There are many benefits for using Blackboard to conduct your tests, especially in the time it would save in grading them later on. Scan Tron may provide some help, but then you have to deal with cases in which students who do not fill out their ID numbers correctly or fill in two bubbles for the same answer, and all such fun stuff that get you stuck before the Scan Tron machine. For short-answer and essay questions you will have to grade, by using Blackboard you can avoid handwritten notes that are sometimes hard to read.
However, thorough preparation before a test is extremely important to make your Blackboard test experience as smooth as possible. Here are a few suggestions to get you ready for conducting tests online:
1. Take the test like a student:
There is no better solution to mistake-proof your test than to take it yourself beforehand, in the format you want students to use. This is essential for high-stake tests with large classes, or lengthy tests to be taken over an extended period of time. Turn your edit mode to “off” so that you can take the tests yourself beforehand (the tests would need to be temporarily available for such purpose). Grades for tests instructors take will not be recorded in the Grade Center. Isn’t that great news!
As you take the tests yourself, record the mistakes you saw and then proceed to step 2 below.
2. Check the content:
To make corrections to your test content, such as wrong answers and typos, some of which (answers especially) would be difficult to change once students have started taking them, click the option icon (>> upside down), select “edit the test” , and then edit specific questions with whatever errors you have caught.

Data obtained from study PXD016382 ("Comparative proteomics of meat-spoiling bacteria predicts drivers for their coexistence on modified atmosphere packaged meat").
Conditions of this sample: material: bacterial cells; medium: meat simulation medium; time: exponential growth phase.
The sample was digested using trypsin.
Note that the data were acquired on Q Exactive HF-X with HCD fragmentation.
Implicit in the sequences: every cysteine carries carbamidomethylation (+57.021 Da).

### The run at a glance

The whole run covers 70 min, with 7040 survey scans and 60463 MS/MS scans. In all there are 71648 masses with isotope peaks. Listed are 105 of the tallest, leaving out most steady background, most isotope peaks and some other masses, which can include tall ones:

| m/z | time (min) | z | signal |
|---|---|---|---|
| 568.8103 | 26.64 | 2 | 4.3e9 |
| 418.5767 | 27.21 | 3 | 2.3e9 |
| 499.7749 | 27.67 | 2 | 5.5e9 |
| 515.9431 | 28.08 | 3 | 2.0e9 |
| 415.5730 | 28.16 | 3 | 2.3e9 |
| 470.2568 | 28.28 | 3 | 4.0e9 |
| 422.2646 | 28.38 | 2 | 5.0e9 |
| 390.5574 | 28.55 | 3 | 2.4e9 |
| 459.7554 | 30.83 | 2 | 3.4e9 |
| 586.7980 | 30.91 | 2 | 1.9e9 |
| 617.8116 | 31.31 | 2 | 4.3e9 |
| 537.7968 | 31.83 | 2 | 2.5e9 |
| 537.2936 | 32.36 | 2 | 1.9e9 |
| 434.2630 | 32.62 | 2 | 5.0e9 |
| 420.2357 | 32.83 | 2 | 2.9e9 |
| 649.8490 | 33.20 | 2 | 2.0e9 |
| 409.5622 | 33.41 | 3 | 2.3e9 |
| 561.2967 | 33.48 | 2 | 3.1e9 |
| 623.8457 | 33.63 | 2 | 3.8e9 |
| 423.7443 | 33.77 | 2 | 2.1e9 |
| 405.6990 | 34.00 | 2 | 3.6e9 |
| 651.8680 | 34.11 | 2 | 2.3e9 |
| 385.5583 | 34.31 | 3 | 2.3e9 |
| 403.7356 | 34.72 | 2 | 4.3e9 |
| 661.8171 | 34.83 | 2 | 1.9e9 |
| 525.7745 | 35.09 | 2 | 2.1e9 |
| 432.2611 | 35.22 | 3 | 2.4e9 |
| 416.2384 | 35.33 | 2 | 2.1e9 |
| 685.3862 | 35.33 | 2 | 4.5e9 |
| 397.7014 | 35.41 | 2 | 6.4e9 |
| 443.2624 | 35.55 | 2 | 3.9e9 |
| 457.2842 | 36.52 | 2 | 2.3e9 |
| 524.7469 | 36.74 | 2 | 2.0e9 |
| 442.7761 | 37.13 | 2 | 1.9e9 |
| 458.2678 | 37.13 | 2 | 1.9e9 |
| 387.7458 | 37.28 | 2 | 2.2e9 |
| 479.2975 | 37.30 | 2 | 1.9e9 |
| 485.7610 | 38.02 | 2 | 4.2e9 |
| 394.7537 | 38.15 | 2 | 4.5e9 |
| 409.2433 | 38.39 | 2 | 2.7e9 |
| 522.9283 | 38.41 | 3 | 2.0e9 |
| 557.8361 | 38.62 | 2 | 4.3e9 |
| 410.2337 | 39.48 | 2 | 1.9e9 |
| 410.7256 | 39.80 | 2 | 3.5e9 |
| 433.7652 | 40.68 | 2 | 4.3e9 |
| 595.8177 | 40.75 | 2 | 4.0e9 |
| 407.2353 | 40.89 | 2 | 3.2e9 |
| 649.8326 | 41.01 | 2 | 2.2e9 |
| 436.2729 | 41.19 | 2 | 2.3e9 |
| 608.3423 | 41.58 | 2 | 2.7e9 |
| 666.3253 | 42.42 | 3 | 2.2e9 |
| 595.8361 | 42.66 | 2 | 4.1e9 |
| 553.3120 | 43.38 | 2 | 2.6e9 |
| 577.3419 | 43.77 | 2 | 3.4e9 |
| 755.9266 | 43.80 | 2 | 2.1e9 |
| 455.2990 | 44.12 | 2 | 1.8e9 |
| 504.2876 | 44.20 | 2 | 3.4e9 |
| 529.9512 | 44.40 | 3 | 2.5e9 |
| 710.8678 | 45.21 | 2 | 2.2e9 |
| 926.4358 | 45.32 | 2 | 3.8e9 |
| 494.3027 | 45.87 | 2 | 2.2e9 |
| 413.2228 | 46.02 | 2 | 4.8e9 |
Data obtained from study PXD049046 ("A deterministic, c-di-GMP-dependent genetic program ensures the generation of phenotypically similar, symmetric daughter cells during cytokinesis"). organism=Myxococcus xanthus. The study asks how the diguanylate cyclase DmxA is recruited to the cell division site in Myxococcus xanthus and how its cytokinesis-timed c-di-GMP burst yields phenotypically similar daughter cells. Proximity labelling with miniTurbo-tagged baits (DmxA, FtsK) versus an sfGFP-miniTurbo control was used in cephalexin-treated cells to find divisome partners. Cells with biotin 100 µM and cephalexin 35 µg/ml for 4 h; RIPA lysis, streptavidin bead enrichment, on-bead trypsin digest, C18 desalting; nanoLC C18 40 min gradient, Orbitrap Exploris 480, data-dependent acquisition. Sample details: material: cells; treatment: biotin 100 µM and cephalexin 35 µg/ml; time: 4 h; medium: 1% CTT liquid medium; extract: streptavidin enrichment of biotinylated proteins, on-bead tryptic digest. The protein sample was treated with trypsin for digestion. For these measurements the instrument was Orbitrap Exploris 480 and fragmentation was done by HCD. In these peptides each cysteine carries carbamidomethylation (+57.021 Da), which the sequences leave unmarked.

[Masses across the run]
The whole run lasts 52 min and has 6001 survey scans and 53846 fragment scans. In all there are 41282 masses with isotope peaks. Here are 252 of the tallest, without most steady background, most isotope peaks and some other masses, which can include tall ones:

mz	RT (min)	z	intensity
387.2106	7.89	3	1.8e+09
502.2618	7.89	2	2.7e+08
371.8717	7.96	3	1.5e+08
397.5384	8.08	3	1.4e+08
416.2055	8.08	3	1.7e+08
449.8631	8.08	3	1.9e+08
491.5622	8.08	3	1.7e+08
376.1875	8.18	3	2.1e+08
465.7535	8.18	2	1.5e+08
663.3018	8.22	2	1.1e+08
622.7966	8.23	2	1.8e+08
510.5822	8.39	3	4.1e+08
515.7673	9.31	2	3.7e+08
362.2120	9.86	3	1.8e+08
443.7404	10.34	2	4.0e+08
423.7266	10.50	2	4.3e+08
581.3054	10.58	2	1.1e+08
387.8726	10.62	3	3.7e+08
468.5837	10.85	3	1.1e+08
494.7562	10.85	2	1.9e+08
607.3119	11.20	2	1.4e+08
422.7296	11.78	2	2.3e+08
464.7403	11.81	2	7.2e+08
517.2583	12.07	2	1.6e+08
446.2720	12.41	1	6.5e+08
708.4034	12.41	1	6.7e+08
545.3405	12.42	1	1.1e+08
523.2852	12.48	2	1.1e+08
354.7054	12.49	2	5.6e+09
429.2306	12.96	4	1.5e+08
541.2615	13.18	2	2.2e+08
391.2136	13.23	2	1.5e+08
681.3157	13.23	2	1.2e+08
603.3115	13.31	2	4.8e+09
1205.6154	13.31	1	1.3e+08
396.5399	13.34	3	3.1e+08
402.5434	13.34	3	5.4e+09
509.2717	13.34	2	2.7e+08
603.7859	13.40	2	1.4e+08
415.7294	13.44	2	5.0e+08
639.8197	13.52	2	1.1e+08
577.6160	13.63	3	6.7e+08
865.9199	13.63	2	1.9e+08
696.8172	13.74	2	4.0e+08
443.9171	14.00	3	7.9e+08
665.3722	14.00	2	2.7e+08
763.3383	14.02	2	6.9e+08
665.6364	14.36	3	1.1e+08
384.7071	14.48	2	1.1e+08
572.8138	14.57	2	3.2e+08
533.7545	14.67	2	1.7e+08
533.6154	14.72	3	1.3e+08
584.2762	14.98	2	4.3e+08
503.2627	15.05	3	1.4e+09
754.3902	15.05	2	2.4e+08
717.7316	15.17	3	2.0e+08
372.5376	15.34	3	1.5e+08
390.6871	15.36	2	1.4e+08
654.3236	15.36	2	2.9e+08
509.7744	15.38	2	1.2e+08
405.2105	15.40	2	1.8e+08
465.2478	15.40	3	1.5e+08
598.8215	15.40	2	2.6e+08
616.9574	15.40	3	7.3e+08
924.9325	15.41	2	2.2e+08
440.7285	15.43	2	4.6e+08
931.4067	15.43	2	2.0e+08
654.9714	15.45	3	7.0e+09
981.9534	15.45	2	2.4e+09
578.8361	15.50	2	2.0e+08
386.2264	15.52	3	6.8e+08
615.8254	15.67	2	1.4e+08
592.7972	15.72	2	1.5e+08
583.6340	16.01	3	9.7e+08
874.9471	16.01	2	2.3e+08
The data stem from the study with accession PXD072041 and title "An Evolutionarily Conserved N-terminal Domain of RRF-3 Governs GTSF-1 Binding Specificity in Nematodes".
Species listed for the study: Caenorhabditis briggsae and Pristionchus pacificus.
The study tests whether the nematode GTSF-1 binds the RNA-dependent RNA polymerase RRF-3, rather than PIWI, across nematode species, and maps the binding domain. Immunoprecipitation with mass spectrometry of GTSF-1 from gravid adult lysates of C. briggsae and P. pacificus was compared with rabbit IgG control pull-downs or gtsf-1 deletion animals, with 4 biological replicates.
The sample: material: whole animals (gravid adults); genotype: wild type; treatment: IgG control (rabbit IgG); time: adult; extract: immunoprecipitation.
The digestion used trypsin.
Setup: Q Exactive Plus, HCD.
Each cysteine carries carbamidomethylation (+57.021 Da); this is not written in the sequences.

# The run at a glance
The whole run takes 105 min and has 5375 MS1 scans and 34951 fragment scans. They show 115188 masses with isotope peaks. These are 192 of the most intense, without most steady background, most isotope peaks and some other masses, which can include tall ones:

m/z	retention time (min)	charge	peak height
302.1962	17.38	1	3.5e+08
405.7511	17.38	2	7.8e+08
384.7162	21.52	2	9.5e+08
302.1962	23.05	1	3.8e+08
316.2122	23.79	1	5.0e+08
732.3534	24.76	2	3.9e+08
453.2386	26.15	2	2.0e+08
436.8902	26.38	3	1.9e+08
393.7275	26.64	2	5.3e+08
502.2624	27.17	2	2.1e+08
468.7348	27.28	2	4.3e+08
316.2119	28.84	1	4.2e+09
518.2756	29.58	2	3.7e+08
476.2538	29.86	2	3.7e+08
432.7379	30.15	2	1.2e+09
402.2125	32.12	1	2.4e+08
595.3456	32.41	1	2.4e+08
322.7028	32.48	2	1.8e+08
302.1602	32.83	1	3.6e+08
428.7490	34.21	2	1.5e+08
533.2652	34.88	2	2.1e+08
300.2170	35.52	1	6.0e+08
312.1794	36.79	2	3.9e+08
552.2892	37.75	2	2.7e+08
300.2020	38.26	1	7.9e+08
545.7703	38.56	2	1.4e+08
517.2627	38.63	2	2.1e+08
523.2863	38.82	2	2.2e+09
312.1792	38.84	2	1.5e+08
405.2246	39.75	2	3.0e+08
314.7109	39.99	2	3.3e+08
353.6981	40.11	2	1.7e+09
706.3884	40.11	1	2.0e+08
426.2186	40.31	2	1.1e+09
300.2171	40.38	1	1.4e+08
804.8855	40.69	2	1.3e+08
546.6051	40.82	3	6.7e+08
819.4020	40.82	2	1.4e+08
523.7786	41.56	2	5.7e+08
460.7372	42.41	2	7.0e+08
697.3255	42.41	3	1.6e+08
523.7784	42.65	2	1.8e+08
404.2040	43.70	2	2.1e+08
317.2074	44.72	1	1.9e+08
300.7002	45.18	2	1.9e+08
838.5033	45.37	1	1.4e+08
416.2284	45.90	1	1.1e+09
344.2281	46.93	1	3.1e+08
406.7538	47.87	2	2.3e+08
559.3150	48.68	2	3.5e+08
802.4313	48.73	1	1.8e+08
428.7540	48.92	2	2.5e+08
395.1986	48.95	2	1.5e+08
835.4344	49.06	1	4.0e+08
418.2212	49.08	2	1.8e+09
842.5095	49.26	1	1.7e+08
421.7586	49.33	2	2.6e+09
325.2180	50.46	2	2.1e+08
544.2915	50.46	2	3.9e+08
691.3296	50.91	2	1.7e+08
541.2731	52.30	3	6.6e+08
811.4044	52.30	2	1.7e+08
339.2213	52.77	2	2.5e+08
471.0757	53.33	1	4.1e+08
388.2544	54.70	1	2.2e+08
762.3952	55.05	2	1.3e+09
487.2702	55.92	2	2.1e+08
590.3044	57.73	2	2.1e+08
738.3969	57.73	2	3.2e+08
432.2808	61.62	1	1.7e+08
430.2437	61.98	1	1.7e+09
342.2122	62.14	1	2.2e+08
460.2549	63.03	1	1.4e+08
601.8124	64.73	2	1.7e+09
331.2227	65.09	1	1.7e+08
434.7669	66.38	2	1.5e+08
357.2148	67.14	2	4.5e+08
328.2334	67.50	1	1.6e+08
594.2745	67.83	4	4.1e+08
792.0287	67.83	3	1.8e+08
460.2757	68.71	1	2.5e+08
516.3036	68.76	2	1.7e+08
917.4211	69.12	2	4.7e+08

3. Check the test parameters:
Check the test options to make sure you have set it up properly. This involves a lot of options which you can customize, such as availability of your tests, timer, method for presentations etc. For really high stake tests that you suspect a possibility of student being logged out in the middle of the tests, I would recommend not using the option for “force completion” or “auto-submit”. If students are forced to complete in one sitting, you will need to clear their attempt in the Grade Center before they are allowed to come back to the test in case their computer froze. Of course, if you would prefer to clear their attempt for them to take it again, that would be fine too. It is up to you to make the choice either way.
4. Deploy a trial test before a real one:
If you have a high-stake test to conduct, especially if you want to use Lockdown Browser, try deploying a simple one-question “trial test” that you won’t actually grade so that students can make sure their computer is ready for the tests. Of course you can give extra credit for those to take this test.
5. Consider assignment tool for lengthy writing:
Blackboard tests allow you to include essay questions. However, for essays of some length, there is the risk that computer problems may cause students to lose their work while writing it. To minimize such risk, as you are designing the tests, you may ask yourself whether this is something you’d want students to do using the test format. Is it better to use “assignment” to submit, say, a one-page response to a question, while letting the test to handle other standardized questions?
Make sure you consider all of these factors sufficiently in advance. Do not wait for the last minute to make changes, as you might not have time, or you might not be able to make any changes once students have started.
You can also ask the North Institute to check the settings of your tests for you (not the content though). Please feel free to contact us if you need such assistance.